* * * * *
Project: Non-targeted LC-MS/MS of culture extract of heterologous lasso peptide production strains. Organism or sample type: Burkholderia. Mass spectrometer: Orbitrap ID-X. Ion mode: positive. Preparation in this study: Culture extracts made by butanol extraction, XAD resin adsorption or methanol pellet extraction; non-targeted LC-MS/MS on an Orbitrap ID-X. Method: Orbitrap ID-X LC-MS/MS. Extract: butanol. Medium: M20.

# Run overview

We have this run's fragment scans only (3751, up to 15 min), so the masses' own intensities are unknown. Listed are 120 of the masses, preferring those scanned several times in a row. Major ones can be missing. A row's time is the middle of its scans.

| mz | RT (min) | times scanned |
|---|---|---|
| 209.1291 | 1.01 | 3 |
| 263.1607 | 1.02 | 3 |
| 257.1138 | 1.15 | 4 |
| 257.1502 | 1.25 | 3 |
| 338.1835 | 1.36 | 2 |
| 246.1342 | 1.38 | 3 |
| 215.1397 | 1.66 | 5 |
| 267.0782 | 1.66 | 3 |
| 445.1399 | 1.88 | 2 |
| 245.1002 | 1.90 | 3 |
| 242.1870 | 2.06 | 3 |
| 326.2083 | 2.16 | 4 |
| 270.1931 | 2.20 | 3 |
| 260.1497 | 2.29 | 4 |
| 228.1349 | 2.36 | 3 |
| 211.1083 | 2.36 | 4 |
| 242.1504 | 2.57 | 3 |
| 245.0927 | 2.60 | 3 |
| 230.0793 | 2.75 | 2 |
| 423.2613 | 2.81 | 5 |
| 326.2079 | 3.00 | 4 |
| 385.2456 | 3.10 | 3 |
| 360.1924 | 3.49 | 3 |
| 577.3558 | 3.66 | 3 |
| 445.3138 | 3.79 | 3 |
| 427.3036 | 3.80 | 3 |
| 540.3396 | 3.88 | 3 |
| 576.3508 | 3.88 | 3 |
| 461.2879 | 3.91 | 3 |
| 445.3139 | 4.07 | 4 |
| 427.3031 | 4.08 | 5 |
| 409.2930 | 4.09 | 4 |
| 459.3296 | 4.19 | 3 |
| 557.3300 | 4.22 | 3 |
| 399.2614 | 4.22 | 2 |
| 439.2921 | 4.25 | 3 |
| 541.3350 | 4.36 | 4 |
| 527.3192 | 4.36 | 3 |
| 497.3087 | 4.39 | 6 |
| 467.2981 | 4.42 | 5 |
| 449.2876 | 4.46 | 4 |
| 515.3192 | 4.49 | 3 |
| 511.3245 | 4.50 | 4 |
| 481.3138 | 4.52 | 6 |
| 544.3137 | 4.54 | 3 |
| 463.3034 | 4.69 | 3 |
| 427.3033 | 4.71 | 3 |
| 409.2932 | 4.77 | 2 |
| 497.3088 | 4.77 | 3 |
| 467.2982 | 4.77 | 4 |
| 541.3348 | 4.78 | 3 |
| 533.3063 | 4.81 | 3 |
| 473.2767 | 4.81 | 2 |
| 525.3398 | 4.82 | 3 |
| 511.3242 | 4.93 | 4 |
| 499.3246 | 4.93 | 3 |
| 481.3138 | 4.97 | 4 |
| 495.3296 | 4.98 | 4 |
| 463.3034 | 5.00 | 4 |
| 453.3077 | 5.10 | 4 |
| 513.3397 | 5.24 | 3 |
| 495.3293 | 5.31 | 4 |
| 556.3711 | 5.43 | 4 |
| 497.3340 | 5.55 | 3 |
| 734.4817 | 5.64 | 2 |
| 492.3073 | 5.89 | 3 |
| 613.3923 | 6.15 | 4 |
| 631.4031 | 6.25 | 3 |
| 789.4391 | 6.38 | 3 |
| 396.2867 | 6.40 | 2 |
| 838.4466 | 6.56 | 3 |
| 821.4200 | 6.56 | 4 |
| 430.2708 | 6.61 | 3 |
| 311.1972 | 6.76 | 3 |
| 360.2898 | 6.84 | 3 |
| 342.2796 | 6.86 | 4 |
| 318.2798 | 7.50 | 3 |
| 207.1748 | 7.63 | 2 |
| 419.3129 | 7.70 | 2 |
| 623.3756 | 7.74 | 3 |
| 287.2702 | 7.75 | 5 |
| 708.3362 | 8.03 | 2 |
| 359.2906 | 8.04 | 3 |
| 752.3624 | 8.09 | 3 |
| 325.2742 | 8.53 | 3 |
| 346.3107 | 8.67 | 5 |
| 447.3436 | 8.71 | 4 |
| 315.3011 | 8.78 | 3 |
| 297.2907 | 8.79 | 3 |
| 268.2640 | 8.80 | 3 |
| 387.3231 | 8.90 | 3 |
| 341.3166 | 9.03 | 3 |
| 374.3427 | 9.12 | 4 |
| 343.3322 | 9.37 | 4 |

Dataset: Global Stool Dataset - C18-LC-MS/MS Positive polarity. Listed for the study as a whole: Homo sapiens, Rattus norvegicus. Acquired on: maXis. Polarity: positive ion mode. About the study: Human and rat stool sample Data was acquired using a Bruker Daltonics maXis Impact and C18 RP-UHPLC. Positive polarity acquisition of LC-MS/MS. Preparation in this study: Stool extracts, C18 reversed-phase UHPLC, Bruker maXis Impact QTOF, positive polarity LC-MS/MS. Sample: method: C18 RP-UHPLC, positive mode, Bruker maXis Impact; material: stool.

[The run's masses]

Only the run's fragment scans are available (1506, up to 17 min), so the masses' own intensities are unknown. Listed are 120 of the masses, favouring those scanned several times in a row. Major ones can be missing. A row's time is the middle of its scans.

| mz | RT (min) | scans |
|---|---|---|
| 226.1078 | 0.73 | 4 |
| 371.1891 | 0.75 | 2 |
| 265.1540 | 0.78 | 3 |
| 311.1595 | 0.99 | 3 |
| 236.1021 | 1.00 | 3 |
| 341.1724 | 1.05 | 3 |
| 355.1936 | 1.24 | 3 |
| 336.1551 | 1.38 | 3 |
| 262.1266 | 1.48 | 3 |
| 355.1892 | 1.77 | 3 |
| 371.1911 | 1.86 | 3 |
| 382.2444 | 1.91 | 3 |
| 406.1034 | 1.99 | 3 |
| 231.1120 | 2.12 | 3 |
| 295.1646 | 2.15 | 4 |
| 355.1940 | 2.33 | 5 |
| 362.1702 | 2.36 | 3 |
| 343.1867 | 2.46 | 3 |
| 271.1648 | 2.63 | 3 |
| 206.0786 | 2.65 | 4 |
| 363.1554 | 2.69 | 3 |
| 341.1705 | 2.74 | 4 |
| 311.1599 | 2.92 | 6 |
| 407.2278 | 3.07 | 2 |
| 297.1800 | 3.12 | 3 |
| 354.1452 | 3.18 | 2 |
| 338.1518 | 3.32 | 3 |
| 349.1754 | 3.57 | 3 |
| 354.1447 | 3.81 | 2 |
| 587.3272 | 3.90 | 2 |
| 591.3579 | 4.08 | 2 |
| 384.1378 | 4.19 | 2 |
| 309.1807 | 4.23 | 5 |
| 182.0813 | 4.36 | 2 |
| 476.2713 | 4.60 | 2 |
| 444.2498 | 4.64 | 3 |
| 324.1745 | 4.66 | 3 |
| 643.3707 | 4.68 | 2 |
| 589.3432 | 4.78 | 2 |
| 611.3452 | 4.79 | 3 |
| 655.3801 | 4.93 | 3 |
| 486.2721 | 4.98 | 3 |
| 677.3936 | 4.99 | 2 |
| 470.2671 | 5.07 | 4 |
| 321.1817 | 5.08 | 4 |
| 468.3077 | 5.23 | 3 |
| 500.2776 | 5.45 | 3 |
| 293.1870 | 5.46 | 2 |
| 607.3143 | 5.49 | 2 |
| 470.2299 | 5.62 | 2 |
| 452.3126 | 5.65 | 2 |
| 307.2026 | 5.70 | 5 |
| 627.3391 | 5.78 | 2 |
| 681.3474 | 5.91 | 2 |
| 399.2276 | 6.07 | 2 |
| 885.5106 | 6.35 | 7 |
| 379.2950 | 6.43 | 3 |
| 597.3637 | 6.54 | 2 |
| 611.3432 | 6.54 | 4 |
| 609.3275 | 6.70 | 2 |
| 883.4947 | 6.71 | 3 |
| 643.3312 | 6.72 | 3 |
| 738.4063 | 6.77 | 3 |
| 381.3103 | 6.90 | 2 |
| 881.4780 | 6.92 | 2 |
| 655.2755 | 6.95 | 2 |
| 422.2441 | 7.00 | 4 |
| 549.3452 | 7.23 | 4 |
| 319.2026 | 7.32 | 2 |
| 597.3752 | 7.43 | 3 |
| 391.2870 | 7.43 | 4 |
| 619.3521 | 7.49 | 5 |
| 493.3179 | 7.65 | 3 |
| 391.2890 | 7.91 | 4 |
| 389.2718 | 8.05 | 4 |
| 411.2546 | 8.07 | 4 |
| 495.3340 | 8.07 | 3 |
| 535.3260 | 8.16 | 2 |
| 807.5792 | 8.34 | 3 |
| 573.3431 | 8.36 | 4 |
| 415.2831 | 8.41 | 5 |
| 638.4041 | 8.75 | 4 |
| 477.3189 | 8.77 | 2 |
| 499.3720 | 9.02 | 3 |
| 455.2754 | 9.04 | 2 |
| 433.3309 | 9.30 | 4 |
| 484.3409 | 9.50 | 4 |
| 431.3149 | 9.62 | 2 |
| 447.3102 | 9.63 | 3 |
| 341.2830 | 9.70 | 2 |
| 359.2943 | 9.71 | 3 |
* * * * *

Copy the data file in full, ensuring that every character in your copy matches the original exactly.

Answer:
Project: Non-targeted LC-MS/MS of culture extract of heterologous lasso peptide production strains. Organism or sample type: Burkholderia. Mass spectrometer: Orbitrap ID-X. Ion mode: positive. Preparation in this study: Culture extracts made by butanol extraction, XAD resin adsorption or methanol pellet extraction; non-targeted LC-MS/MS on an Orbitrap ID-X. Method: Orbitrap ID-X LC-MS/MS. Extract: butanol. Medium: M20.

# Run overview

We have this run's fragment scans only (3751, up to 15 min), so the masses' own intensities are unknown. Listed are 120 of the masses, preferring those scanned several times in a row. Major ones can be missing. A row's time is the middle of its scans.

| mz | RT (min) | times scanned |
|---|---|---|
| 209.1291 | 1.01 | 3 |
| 263.1607 | 1.02 | 3 |
| 257.1138 | 1.15 | 4 |
| 257.1502 | 1.25 | 3 |
| 338.1835 | 1.36 | 2 |
| 246.1342 | 1.38 | 3 |
| 215.1397 | 1.66 | 5 |
| 267.0782 | 1.66 | 3 |
| 445.1399 | 1.88 | 2 |
| 245.1002 | 1.90 | 3 |
| 242.1870 | 2.06 | 3 |
| 326.2083 | 2.16 | 4 |
| 270.1931 | 2.20 | 3 |
| 260.1497 | 2.29 | 4 |
| 228.1349 | 2.36 | 3 |
| 211.1083 | 2.36 | 4 |
| 242.1504 | 2.57 | 3 |
| 245.0927 | 2.60 | 3 |
| 230.0793 | 2.75 | 2 |
| 423.2613 | 2.81 | 5 |
| 326.2079 | 3.00 | 4 |
| 385.2456 | 3.10 | 3 |
| 360.1924 | 3.49 | 3 |
| 577.3558 | 3.66 | 3 |
| 445.3138 | 3.79 | 3 |
| 427.3036 | 3.80 | 3 |
| 540.3396 | 3.88 | 3 |
| 576.3508 | 3.88 | 3 |
| 461.2879 | 3.91 | 3 |
| 445.3139 | 4.07 | 4 |
| 427.3031 | 4.08 | 5 |
| 409.2930 | 4.09 | 4 |
| 459.3296 | 4.19 | 3 |
| 557.3300 | 4.22 | 3 |
| 399.2614 | 4.22 | 2 |
| 439.2921 | 4.25 | 3 |
| 541.3350 | 4.36 | 4 |
| 527.3192 | 4.36 | 3 |
| 497.3087 | 4.39 | 6 |
| 467.2981 | 4.42 | 5 |
| 449.2876 | 4.46 | 4 |
| 515.3192 | 4.49 | 3 |
| 511.3245 | 4.50 | 4 |
| 481.3138 | 4.52 | 6 |
| 544.3137 | 4.54 | 3 |
| 463.3034 | 4.69 | 3 |
| 427.3033 | 4.71 | 3 |
| 409.2932 | 4.77 | 2 |
| 497.3088 | 4.77 | 3 |
| 467.2982 | 4.77 | 4 |
| 541.3348 | 4.78 | 3 |
| 533.3063 | 4.81 | 3 |
| 473.2767 | 4.81 | 2 |
| 525.3398 | 4.82 | 3 |
| 511.3242 | 4.93 | 4 |
| 499.3246 | 4.93 | 3 |
| 481.3138 | 4.97 | 4 |
| 495.3296 | 4.98 | 4 |
| 463.3034 | 5.00 | 4 |
| 453.3077 | 5.10 | 4 |
| 513.3397 | 5.24 | 3 |
| 495.3293 | 5.31 | 4 |
| 556.3711 | 5.43 | 4 |
| 497.3340 | 5.55 | 3 |
| 734.4817 | 5.64 | 2 |
| 492.3073 | 5.89 | 3 |
| 613.3923 | 6.15 | 4 |
| 631.4031 | 6.25 | 3 |
| 789.4391 | 6.38 | 3 |
| 396.2867 | 6.40 | 2 |
| 838.4466 | 6.56 | 3 |
| 821.4200 | 6.56 | 4 |
| 430.2708 | 6.61 | 3 |
| 311.1972 | 6.76 | 3 |
| 360.2898 | 6.84 | 3 |
| 342.2796 | 6.86 | 4 |
| 318.2798 | 7.50 | 3 |
| 207.1748 | 7.63 | 2 |
| 419.3129 | 7.70 | 2 |
| 623.3756 | 7.74 | 3 |
| 287.2702 | 7.75 | 5 |
| 708.3362 | 8.03 | 2 |
| 359.2906 | 8.04 | 3 |
| 752.3624 | 8.09 | 3 |
| 325.2742 | 8.53 | 3 |
| 346.3107 | 8.67 | 5 |
| 447.3436 | 8.71 | 4 |
| 315.3011 | 8.78 | 3 |
| 297.2907 | 8.79 | 3 |
| 268.2640 | 8.80 | 3 |
| 387.3231 | 8.90 | 3 |
| 341.3166 | 9.03 | 3 |
| 374.3427 | 9.12 | 4 |
| 343.3322 | 9.37 | 4 |

Dataset: Global Stool Dataset - C18-LC-MS/MS Positive polarity. Listed for the study as a whole: Homo sapiens, Rattus norvegicus. Acquired on: maXis. Polarity: positive ion mode. About the study: Human and rat stool sample Data was acquired using a Bruker Daltonics maXis Impact and C18 RP-UHPLC. Positive polarity acquisition of LC-MS/MS. Preparation in this study: Stool extracts, C18 reversed-phase UHPLC, Bruker maXis Impact QTOF, positive polarity LC-MS/MS. Sample: method: C18 RP-UHPLC, positive mode, Bruker maXis Impact; material: stool.

[The run's masses]

Only the run's fragment scans are available (1506, up to 17 min), so the masses' own intensities are unknown. Listed are 120 of the masses, favouring those scanned several times in a row. Major ones can be missing. A row's time is the middle of its scans.

| mz | RT (min) | scans |
|---|---|---|
| 226.1078 | 0.73 | 4 |
| 371.1891 | 0.75 | 2 |
| 265.1540 | 0.78 | 3 |
| 311.1595 | 0.99 | 3 |
| 236.1021 | 1.00 | 3 |
| 341.1724 | 1.05 | 3 |
| 355.1936 | 1.24 | 3 |
| 336.1551 | 1.38 | 3 |
| 262.1266 | 1.48 | 3 |
| 355.1892 | 1.77 | 3 |
| 371.1911 | 1.86 | 3 |
| 382.2444 | 1.91 | 3 |
| 406.1034 | 1.99 | 3 |
| 231.1120 | 2.12 | 3 |
| 295.1646 | 2.15 | 4 |
| 355.1940 | 2.33 | 5 |
| 362.1702 | 2.36 | 3 |
| 343.1867 | 2.46 | 3 |
| 271.1648 | 2.63 | 3 |
| 206.0786 | 2.65 | 4 |
| 363.1554 | 2.69 | 3 |
| 341.1705 | 2.74 | 4 |
| 311.1599 | 2.92 | 6 |
| 407.2278 | 3.07 | 2 |
| 297.1800 | 3.12 | 3 |
| 354.1452 | 3.18 | 2 |
| 338.1518 | 3.32 | 3 |
| 349.1754 | 3.57 | 3 |
| 354.1447 | 3.81 | 2 |
| 587.3272 | 3.90 | 2 |
| 591.3579 | 4.08 | 2 |
| 384.1378 | 4.19 | 2 |
| 309.1807 | 4.23 | 5 |
| 182.0813 | 4.36 | 2 |
| 476.2713 | 4.60 | 2 |
| 444.2498 | 4.64 | 3 |
| 324.1745 | 4.66 | 3 |
| 643.3707 | 4.68 | 2 |
| 589.3432 | 4.78 | 2 |
| 611.3452 | 4.79 | 3 |
| 655.3801 | 4.93 | 3 |
| 486.2721 | 4.98 | 3 |
| 677.3936 | 4.99 | 2 |
| 470.2671 | 5.07 | 4 |
| 321.1817 | 5.08 | 4 |
| 468.3077 | 5.23 | 3 |
| 500.2776 | 5.45 | 3 |
| 293.1870 | 5.46 | 2 |
| 607.3143 | 5.49 | 2 |
| 470.2299 | 5.62 | 2 |
| 452.3126 | 5.65 | 2 |
| 307.2026 | 5.70 | 5 |
| 627.3391 | 5.78 | 2 |
| 681.3474 | 5.91 | 2 |
| 399.2276 | 6.07 | 2 |
| 885.5106 | 6.35 | 7 |
| 379.2950 | 6.43 | 3 |
| 597.3637 | 6.54 | 2 |
| 611.3432 | 6.54 | 4 |
| 609.3275 | 6.70 | 2 |
| 883.4947 | 6.71 | 3 |
| 643.3312 | 6.72 | 3 |
| 738.4063 | 6.77 | 3 |
| 381.3103 | 6.90 | 2 |
| 881.4780 | 6.92 | 2 |
| 655.2755 | 6.95 | 2 |
| 422.2441 | 7.00 | 4 |
| 549.3452 | 7.23 | 4 |
| 319.2026 | 7.32 | 2 |
| 597.3752 | 7.43 | 3 |
| 391.2870 | 7.43 | 4 |
| 619.3521 | 7.49 | 5 |
| 493.3179 | 7.65 | 3 |
| 391.2890 | 7.91 | 4 |
| 389.2718 | 8.05 | 4 |
| 411.2546 | 8.07 | 4 |
| 495.3340 | 8.07 | 3 |
| 535.3260 | 8.16 | 2 |
| 807.5792 | 8.34 | 3 |
| 573.3431 | 8.36 | 4 |
| 415.2831 | 8.41 | 5 |
| 638.4041 | 8.75 | 4 |
| 477.3189 | 8.77 | 2 |
| 499.3720 | 9.02 | 3 |
| 455.2754 | 9.04 | 2 |
| 433.3309 | 9.30 | 4 |
| 484.3409 | 9.50 | 4 |
| 431.3149 | 9.62 | 2 |
| 447.3102 | 9.63 | 3 |
| 341.2830 | 9.70 | 2 |
| 359.2943 | 9.71 | 3 |